The IUS isn't affected by any medication (including common antibiotics or liver enzyme inducing medication), diarrhoea or vomiting.

The IUS is inserted into your uterus (womb). A doctor or nurse will examine you internally to check the position and size of your uterus. Sometimes they’ll check for any existing infection. This can be done before or at the time of fitting the IUS.

Sometimes you’ll be given antibiotics at the same time the IUS is fitted.

Your appointment will last 30-45 minutes. Inserting the IUS usually takes around 5-10 minutes.

It can be uncomfortable or painful for some people, and you may be offered a local anaesthetic. Your doctor or nurse should talk to you about this.

You may get a period-type pain and some light bleeding after the IUS is fitted. Pain-relieving medicine can help with this.

If you feel unwell and have pain in your lower abdomen, with a high temperature or a smelly discharge from your vagina, see a doctor or go back to the clinic where the IUS was fitted as soon as possible. You may have an infection.

An IUS has two threads attached to the end that hang a little way down from your uterus (womb) into the top of your vagina. The doctor or nurse will teach you how to feel the threads to make sure the IUS is still in place. You should do this a few times in the first month and then at regular intervals, for example after your period.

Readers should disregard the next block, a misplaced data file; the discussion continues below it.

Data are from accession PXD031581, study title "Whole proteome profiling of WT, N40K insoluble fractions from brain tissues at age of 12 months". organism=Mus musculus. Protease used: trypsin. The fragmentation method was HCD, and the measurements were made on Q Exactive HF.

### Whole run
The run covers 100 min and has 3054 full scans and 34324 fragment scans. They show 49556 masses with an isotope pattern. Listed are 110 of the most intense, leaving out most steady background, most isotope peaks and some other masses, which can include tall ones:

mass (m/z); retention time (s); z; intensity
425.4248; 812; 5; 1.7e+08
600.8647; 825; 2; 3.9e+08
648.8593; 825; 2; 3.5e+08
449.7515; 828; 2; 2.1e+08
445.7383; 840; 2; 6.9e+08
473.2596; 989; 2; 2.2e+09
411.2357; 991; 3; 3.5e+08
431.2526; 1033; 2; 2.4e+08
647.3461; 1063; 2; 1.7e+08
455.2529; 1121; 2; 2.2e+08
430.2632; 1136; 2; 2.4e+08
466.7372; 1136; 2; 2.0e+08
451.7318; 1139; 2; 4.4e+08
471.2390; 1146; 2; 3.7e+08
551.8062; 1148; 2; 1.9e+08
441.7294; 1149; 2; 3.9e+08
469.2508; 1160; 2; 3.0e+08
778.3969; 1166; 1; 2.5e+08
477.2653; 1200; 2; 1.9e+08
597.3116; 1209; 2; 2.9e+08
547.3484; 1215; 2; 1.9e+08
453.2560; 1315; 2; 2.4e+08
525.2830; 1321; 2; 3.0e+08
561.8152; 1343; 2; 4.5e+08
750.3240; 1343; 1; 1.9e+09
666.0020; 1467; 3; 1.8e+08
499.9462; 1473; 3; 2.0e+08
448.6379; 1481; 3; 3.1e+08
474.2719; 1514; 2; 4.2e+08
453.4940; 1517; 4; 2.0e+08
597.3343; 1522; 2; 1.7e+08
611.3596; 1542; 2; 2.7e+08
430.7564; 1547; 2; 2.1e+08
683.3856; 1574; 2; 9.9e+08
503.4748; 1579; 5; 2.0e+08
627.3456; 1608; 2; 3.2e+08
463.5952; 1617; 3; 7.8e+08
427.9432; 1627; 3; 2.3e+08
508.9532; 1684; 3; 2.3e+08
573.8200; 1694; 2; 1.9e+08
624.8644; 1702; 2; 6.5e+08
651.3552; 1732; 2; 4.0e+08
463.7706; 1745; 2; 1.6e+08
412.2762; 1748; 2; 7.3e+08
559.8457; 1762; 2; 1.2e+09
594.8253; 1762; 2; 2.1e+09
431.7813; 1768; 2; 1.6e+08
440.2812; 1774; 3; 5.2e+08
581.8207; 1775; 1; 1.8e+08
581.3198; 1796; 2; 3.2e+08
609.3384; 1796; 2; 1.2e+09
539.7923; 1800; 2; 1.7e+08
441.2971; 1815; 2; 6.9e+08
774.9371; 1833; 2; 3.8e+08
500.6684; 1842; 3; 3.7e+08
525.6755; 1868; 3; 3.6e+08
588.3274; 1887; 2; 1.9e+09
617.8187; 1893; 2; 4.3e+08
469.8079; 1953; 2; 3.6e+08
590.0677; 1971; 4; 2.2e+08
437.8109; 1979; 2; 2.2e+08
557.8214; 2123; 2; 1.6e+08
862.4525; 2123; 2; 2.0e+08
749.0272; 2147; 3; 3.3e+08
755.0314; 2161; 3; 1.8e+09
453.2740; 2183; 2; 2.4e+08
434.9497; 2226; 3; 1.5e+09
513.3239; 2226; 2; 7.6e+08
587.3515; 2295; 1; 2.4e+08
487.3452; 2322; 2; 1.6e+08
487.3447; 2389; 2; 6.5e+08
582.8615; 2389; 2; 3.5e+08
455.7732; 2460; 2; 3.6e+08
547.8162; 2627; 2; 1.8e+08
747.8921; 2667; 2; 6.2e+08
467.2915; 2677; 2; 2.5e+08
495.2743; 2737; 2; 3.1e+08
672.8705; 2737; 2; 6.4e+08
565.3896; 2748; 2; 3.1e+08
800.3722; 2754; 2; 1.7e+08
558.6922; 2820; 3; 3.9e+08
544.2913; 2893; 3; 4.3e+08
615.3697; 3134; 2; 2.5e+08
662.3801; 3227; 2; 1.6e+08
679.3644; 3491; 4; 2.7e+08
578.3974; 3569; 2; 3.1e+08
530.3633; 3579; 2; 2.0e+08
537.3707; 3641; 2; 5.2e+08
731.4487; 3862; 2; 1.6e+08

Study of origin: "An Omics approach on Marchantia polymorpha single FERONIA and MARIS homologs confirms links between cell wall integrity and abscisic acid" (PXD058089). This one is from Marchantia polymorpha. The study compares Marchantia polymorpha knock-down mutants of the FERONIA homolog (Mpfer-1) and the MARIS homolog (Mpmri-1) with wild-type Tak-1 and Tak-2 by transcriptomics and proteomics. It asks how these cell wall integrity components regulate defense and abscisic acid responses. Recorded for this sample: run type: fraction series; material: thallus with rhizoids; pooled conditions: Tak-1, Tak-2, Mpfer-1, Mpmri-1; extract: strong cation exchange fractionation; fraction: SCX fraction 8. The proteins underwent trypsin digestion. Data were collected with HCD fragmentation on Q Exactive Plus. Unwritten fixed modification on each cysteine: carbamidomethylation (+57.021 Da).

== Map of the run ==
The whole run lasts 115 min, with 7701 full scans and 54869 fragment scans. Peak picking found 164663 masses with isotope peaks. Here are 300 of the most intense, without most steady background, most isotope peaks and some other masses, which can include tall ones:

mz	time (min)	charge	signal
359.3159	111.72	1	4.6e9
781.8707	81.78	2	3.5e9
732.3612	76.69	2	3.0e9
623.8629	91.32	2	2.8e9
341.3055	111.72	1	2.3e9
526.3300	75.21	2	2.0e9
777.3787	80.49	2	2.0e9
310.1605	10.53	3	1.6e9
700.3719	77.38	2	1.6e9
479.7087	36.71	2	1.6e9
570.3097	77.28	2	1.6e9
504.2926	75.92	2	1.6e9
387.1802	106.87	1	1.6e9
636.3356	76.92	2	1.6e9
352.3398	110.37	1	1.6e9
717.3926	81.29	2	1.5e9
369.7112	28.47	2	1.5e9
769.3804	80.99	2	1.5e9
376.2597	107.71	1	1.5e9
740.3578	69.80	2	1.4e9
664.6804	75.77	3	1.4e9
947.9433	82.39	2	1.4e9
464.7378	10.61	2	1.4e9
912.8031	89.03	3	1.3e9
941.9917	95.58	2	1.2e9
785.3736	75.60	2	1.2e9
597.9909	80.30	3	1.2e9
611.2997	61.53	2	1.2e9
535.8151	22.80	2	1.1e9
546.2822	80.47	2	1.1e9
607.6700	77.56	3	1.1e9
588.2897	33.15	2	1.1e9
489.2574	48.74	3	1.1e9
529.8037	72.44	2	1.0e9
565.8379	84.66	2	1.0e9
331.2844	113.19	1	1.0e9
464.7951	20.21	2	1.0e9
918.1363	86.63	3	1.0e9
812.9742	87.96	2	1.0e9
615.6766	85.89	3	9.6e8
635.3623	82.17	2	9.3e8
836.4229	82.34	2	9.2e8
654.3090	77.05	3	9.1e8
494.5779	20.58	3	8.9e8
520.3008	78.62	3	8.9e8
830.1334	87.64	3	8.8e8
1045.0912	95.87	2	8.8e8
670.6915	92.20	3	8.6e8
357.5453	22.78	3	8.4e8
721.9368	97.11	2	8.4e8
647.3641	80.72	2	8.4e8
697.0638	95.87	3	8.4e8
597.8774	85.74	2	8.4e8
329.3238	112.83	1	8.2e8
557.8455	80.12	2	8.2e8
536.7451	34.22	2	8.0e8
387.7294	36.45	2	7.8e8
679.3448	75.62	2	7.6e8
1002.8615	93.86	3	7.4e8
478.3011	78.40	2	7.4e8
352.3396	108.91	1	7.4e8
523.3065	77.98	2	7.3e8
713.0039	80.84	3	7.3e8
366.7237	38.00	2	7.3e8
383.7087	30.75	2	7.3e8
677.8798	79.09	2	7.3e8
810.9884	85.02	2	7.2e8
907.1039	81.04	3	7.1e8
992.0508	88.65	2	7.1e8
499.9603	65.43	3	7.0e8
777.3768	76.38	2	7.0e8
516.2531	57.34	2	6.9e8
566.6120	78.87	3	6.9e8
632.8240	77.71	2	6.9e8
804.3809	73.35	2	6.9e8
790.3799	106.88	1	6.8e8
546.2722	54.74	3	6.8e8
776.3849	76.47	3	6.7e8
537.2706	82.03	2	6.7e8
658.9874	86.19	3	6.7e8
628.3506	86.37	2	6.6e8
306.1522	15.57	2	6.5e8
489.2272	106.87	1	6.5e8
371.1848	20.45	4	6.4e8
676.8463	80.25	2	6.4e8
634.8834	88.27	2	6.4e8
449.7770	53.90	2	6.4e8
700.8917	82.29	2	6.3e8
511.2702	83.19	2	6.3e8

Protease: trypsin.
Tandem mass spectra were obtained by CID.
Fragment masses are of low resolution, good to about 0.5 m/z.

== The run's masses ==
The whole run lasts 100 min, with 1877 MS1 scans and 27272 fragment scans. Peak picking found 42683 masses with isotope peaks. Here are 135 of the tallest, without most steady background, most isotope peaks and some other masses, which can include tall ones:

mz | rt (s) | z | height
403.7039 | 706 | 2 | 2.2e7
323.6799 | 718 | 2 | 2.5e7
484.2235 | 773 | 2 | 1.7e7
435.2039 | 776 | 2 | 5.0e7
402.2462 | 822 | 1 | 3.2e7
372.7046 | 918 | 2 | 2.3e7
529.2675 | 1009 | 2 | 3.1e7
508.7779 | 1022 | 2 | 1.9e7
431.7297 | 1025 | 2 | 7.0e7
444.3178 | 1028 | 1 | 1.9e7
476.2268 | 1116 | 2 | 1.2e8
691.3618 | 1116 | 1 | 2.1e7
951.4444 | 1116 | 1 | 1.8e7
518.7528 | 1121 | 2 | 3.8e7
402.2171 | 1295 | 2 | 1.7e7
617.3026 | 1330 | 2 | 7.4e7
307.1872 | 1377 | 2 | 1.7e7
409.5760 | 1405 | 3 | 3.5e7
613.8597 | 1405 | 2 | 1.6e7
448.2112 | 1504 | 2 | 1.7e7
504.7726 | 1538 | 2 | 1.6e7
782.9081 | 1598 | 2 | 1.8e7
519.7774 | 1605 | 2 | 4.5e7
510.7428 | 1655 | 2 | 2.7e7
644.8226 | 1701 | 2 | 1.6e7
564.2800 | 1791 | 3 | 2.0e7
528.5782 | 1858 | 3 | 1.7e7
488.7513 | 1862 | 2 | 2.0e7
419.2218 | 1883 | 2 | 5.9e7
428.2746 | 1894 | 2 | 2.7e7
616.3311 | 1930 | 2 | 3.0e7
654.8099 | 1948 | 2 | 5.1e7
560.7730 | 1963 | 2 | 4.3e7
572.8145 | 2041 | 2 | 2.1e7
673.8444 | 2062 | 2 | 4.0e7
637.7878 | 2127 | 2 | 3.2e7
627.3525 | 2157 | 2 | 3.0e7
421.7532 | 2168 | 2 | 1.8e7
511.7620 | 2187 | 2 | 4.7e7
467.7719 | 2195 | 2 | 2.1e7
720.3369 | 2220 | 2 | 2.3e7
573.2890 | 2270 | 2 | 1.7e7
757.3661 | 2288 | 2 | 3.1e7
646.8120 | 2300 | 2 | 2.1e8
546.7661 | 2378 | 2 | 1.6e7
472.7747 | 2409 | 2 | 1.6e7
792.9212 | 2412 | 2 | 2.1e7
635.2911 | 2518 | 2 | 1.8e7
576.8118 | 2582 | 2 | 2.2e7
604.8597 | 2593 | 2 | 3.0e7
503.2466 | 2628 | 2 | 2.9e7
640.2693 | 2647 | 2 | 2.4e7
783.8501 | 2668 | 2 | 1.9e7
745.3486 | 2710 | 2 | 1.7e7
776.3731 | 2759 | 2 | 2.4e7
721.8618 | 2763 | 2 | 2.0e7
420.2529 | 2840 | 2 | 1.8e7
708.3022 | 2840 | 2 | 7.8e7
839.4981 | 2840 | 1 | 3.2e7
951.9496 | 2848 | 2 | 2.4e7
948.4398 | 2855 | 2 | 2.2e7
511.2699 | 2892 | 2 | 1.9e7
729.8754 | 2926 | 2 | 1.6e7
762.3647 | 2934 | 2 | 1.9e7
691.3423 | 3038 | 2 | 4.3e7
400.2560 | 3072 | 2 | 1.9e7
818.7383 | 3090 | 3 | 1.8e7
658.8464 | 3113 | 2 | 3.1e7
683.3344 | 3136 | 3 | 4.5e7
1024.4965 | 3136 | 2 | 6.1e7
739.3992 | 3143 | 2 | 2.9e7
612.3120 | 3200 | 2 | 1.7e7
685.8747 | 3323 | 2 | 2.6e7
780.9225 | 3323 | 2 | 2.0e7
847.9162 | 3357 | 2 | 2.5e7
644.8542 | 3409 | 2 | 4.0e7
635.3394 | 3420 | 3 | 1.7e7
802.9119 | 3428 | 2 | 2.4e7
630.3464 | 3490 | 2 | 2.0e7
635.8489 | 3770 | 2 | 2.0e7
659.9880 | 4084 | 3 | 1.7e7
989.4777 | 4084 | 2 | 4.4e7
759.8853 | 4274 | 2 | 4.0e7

It’s very unlikely that an IUS will come out but if you can’t feel the threads, or if you think you can feel the IUS itself, you may not be protected from pregnancy. If this happens see your doctor or nurse straight away and use an extra contraceptive method, such as condoms. If you had sex recently, you might need to use emergency contraception.

Rarely, a partner may say they can feel the threads during sex. If this happens, ask your doctor or nurse to check the threads.

If you want to stop using the IUS, go back to the doctor or nurse and ask for it to be taken out.

Your periods and fertility will return to normal when the IUS is removed.

If you don’t want to get pregnant, use additional contraception, such as condoms, or avoid sex, for seven days before the IUS is taken out and use another method of contraception from the day it’s removed.

If you want to try for a baby, start pre-pregnancy care such as taking folic acid and stopping smoking.

Ask your doctor or nurse for advice.

A trained doctor or nurse can take the IUS out by pulling gently on the threads. If you want to keep using an IUS, the doctor or nurse can put in a new one at the same time.

The IUS is very effective and it’s unlikely you’ll get pregnant.

If you do, there’s a small increased risk of ectopic pregnancy. An ectopic pregnancy develops outside the uterus, usually in a fallopian tube. If you think you might be pregnant and/or have a sudden or unusual pain in your lower abdomen, seek medical advice as soon as possible. You will need to have an ultrasound scan to rule out an ectopic pregnancy.

It is usually recommended to remove the IUS as soon as possible (this is irrespective of if you want to continue with the pregnancy or have a termination of pregnancy). The doctor or nurse will discuss this with you.

If you get pregnant and want to continue the pregnancy, talk to a doctor or nurse as soon as possible.

If you do not want to continue the pregnancy you can self refer to an abortion care service.